Technically speaking, getting a 3D or 4D sonogram is as safe as a 2D one. However, the fact that you are having a 3D ultrasound only for a souvenir photo or recording usually implies that you are exposing yourself and the unborn life inside you to more ultrasound energy for a longer period of time than medically necessary. Despite there being no scientific proof regarding this, exposure to high frequency waves over recommended safety limits may do some silent harm that we don’t know yet.

It is important to note here that no conclusive evidence that 3D ultrasounds may have harmful effects on the health of the mother or that of the baby has been established yet. The American Institute of Ultrasound in Medicine (AIUM) however, recommends that 3D ultrasounds should be used knowing that some risk, although not established yet, may exist.

What are keepsake ultrasounds and what are the risks associated with them?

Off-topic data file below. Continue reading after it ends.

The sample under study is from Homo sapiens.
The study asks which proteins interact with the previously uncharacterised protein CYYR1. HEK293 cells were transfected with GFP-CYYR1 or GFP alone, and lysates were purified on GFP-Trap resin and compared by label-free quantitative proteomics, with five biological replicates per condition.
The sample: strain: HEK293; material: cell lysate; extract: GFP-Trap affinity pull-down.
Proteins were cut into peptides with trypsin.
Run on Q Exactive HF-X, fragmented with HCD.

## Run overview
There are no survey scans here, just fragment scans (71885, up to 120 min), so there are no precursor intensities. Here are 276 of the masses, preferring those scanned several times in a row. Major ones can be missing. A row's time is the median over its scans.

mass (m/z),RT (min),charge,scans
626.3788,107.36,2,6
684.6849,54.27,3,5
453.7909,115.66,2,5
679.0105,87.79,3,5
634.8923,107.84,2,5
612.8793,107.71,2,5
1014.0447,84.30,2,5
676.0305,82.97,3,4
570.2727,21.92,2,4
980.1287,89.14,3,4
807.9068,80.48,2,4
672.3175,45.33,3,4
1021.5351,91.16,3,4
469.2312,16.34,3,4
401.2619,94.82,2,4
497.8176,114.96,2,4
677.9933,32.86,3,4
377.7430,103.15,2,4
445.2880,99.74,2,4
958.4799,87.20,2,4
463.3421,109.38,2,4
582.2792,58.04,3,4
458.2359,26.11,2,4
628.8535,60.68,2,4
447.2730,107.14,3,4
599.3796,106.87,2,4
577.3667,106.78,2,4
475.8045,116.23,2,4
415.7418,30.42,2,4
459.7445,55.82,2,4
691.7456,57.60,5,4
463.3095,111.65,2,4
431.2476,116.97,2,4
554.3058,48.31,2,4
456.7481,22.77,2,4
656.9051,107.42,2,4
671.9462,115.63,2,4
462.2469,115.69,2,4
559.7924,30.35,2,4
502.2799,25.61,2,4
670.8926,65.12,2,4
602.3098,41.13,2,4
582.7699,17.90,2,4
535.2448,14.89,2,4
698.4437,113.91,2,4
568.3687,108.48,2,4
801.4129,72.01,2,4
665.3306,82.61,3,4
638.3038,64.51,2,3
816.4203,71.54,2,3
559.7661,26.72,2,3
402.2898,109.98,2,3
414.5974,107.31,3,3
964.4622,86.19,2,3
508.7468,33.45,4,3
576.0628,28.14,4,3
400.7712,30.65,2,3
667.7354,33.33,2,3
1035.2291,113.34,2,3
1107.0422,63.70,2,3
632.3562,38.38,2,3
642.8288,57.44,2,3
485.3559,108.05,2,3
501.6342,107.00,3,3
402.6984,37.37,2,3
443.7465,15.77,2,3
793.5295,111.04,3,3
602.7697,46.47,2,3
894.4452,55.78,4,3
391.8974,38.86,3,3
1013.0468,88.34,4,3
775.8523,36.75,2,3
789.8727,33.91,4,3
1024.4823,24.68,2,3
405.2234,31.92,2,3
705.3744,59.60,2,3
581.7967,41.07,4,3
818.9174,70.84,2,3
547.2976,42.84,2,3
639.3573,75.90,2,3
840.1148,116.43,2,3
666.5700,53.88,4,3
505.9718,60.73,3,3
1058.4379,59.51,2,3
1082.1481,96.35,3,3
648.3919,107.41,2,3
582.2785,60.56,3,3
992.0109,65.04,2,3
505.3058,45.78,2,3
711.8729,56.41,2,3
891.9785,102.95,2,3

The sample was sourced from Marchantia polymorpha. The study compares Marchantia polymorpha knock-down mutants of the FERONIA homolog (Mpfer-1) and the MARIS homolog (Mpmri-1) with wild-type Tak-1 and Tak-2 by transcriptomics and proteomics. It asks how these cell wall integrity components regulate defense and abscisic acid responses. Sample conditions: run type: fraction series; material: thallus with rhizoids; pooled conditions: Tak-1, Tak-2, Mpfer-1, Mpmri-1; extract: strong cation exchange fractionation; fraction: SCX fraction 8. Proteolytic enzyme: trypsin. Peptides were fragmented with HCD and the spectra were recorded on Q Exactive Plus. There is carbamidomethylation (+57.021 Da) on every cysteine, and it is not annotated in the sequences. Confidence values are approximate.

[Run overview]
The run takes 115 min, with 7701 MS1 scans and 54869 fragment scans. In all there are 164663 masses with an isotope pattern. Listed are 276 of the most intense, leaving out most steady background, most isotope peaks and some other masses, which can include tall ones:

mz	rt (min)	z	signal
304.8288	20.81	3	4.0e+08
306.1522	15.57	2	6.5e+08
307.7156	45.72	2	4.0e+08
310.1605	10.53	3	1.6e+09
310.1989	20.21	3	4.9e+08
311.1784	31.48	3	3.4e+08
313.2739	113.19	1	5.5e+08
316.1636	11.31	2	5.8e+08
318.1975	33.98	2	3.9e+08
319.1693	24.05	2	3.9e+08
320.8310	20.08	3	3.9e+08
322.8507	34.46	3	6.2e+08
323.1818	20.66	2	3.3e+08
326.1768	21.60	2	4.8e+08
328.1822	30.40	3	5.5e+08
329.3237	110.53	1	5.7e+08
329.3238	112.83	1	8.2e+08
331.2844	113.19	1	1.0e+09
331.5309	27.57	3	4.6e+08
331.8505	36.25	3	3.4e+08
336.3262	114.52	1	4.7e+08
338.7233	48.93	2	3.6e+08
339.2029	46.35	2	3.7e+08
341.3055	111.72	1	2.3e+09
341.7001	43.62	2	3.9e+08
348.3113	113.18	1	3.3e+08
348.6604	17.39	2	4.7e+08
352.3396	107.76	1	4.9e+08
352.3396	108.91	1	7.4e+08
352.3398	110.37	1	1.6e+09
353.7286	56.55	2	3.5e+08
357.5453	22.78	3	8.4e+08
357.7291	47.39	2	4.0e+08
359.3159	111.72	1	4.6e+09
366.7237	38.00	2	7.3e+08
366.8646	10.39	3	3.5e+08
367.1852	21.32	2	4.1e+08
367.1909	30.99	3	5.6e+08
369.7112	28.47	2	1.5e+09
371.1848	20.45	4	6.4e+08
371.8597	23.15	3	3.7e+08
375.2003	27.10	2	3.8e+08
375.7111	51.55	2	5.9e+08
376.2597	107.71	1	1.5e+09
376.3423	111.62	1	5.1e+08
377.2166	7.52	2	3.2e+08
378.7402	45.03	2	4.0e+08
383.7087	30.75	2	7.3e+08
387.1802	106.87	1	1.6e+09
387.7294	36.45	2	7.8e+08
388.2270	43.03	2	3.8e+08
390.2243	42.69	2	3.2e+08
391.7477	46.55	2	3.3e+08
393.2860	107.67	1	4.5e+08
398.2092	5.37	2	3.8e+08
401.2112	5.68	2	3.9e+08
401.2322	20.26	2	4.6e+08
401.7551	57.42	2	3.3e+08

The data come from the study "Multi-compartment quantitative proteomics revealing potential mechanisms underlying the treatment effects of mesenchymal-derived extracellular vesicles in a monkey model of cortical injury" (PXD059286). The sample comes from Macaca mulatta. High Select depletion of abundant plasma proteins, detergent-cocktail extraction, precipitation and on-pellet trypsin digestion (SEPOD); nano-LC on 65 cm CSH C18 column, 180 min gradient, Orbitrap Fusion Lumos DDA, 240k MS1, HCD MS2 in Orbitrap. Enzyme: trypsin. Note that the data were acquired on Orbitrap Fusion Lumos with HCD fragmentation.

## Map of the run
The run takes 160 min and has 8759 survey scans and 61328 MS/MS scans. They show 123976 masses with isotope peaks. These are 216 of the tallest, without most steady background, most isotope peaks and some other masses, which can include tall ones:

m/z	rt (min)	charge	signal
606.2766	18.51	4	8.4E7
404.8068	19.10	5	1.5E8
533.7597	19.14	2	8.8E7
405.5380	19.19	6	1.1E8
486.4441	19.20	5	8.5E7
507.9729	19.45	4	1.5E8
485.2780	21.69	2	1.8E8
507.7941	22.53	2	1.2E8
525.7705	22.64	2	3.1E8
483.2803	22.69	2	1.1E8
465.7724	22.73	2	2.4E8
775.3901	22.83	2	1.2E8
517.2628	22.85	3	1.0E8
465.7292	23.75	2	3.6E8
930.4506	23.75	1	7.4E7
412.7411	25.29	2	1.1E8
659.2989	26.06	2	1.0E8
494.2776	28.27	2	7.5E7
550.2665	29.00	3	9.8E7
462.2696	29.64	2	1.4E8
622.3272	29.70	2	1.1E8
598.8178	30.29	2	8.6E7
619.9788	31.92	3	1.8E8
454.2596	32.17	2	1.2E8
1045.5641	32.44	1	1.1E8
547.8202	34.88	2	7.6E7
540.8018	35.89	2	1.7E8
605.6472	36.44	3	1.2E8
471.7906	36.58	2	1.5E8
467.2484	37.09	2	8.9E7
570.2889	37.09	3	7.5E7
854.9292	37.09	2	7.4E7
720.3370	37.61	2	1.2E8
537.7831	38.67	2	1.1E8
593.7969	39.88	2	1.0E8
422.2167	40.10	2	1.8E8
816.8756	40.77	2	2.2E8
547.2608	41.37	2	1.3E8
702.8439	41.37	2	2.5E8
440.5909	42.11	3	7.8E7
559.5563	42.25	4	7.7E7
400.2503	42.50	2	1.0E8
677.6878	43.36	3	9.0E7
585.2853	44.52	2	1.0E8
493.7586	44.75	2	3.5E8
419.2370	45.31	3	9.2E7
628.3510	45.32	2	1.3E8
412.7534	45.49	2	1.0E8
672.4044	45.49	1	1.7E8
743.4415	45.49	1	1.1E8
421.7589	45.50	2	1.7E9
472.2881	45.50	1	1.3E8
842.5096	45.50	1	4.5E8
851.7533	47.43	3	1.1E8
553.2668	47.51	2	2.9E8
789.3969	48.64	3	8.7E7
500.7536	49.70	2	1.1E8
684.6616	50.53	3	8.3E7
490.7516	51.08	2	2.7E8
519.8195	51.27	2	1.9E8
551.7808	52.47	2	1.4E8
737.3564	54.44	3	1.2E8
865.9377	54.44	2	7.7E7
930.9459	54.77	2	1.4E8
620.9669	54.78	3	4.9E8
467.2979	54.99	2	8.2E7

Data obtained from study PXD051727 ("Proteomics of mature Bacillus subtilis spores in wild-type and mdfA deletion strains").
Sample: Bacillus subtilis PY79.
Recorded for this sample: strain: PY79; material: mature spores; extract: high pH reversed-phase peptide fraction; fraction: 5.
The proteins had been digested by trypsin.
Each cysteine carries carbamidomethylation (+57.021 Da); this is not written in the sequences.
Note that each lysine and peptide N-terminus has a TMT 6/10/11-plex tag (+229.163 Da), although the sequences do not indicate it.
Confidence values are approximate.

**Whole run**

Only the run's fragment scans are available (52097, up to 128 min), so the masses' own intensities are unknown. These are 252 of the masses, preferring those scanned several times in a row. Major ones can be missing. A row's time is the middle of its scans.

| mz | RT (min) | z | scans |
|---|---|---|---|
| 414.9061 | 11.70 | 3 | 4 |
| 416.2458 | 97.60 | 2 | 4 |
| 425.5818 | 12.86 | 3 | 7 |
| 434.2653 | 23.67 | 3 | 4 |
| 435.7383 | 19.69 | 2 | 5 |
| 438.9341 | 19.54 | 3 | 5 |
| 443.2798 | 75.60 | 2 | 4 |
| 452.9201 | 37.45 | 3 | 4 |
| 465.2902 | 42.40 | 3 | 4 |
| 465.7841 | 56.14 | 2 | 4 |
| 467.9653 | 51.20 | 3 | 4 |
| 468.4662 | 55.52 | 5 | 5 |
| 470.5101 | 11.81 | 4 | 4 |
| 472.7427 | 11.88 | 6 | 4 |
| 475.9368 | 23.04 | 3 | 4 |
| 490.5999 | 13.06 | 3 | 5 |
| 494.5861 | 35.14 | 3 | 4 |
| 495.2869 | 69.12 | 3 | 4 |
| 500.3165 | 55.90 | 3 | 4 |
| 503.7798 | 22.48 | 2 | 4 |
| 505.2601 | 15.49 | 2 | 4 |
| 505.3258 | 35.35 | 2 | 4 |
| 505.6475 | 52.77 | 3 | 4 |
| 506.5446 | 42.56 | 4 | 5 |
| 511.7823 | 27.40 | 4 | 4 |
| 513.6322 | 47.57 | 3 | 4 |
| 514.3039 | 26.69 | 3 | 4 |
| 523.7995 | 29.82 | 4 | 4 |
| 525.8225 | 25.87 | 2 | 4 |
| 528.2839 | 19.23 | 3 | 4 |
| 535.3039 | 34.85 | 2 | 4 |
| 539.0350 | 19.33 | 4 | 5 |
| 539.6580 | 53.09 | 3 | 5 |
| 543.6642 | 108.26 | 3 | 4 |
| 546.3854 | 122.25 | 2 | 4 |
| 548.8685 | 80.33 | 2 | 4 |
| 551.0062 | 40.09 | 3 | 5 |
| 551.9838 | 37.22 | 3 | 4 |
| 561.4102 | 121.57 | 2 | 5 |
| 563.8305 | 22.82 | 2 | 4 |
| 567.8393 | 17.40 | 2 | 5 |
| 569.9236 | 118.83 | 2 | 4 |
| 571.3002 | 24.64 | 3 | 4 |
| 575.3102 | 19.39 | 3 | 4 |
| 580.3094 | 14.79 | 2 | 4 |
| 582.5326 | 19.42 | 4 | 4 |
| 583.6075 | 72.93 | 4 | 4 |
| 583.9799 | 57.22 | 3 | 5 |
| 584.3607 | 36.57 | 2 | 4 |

3D ultrasound technology possesses the potential of being used for examination of any part of the body, but elective 3D ultrasounds are conventionally used only in the obstetrics department. These are performed on pregnant women with the sole motive of the mother willing to see her unborn fetus, what it looks like or whether it is a male or female. These elective 3D ultrasounds are commonly referred to as keepsake ultrasounds in medical literature.

The main idea of keepsake ultrasounds is that these are performed without any medical requirement. Since no medical benefit is obtained, the exposure is looked down upon by the FDA as unnecessary and potentially dangerous. There is no way to regulate the time of each imaging session because keepsake ultrasounds are carried on only on the mother’s will. Further, there is no control over how many such unapproved sessions will be occurring during the period of pregnancy.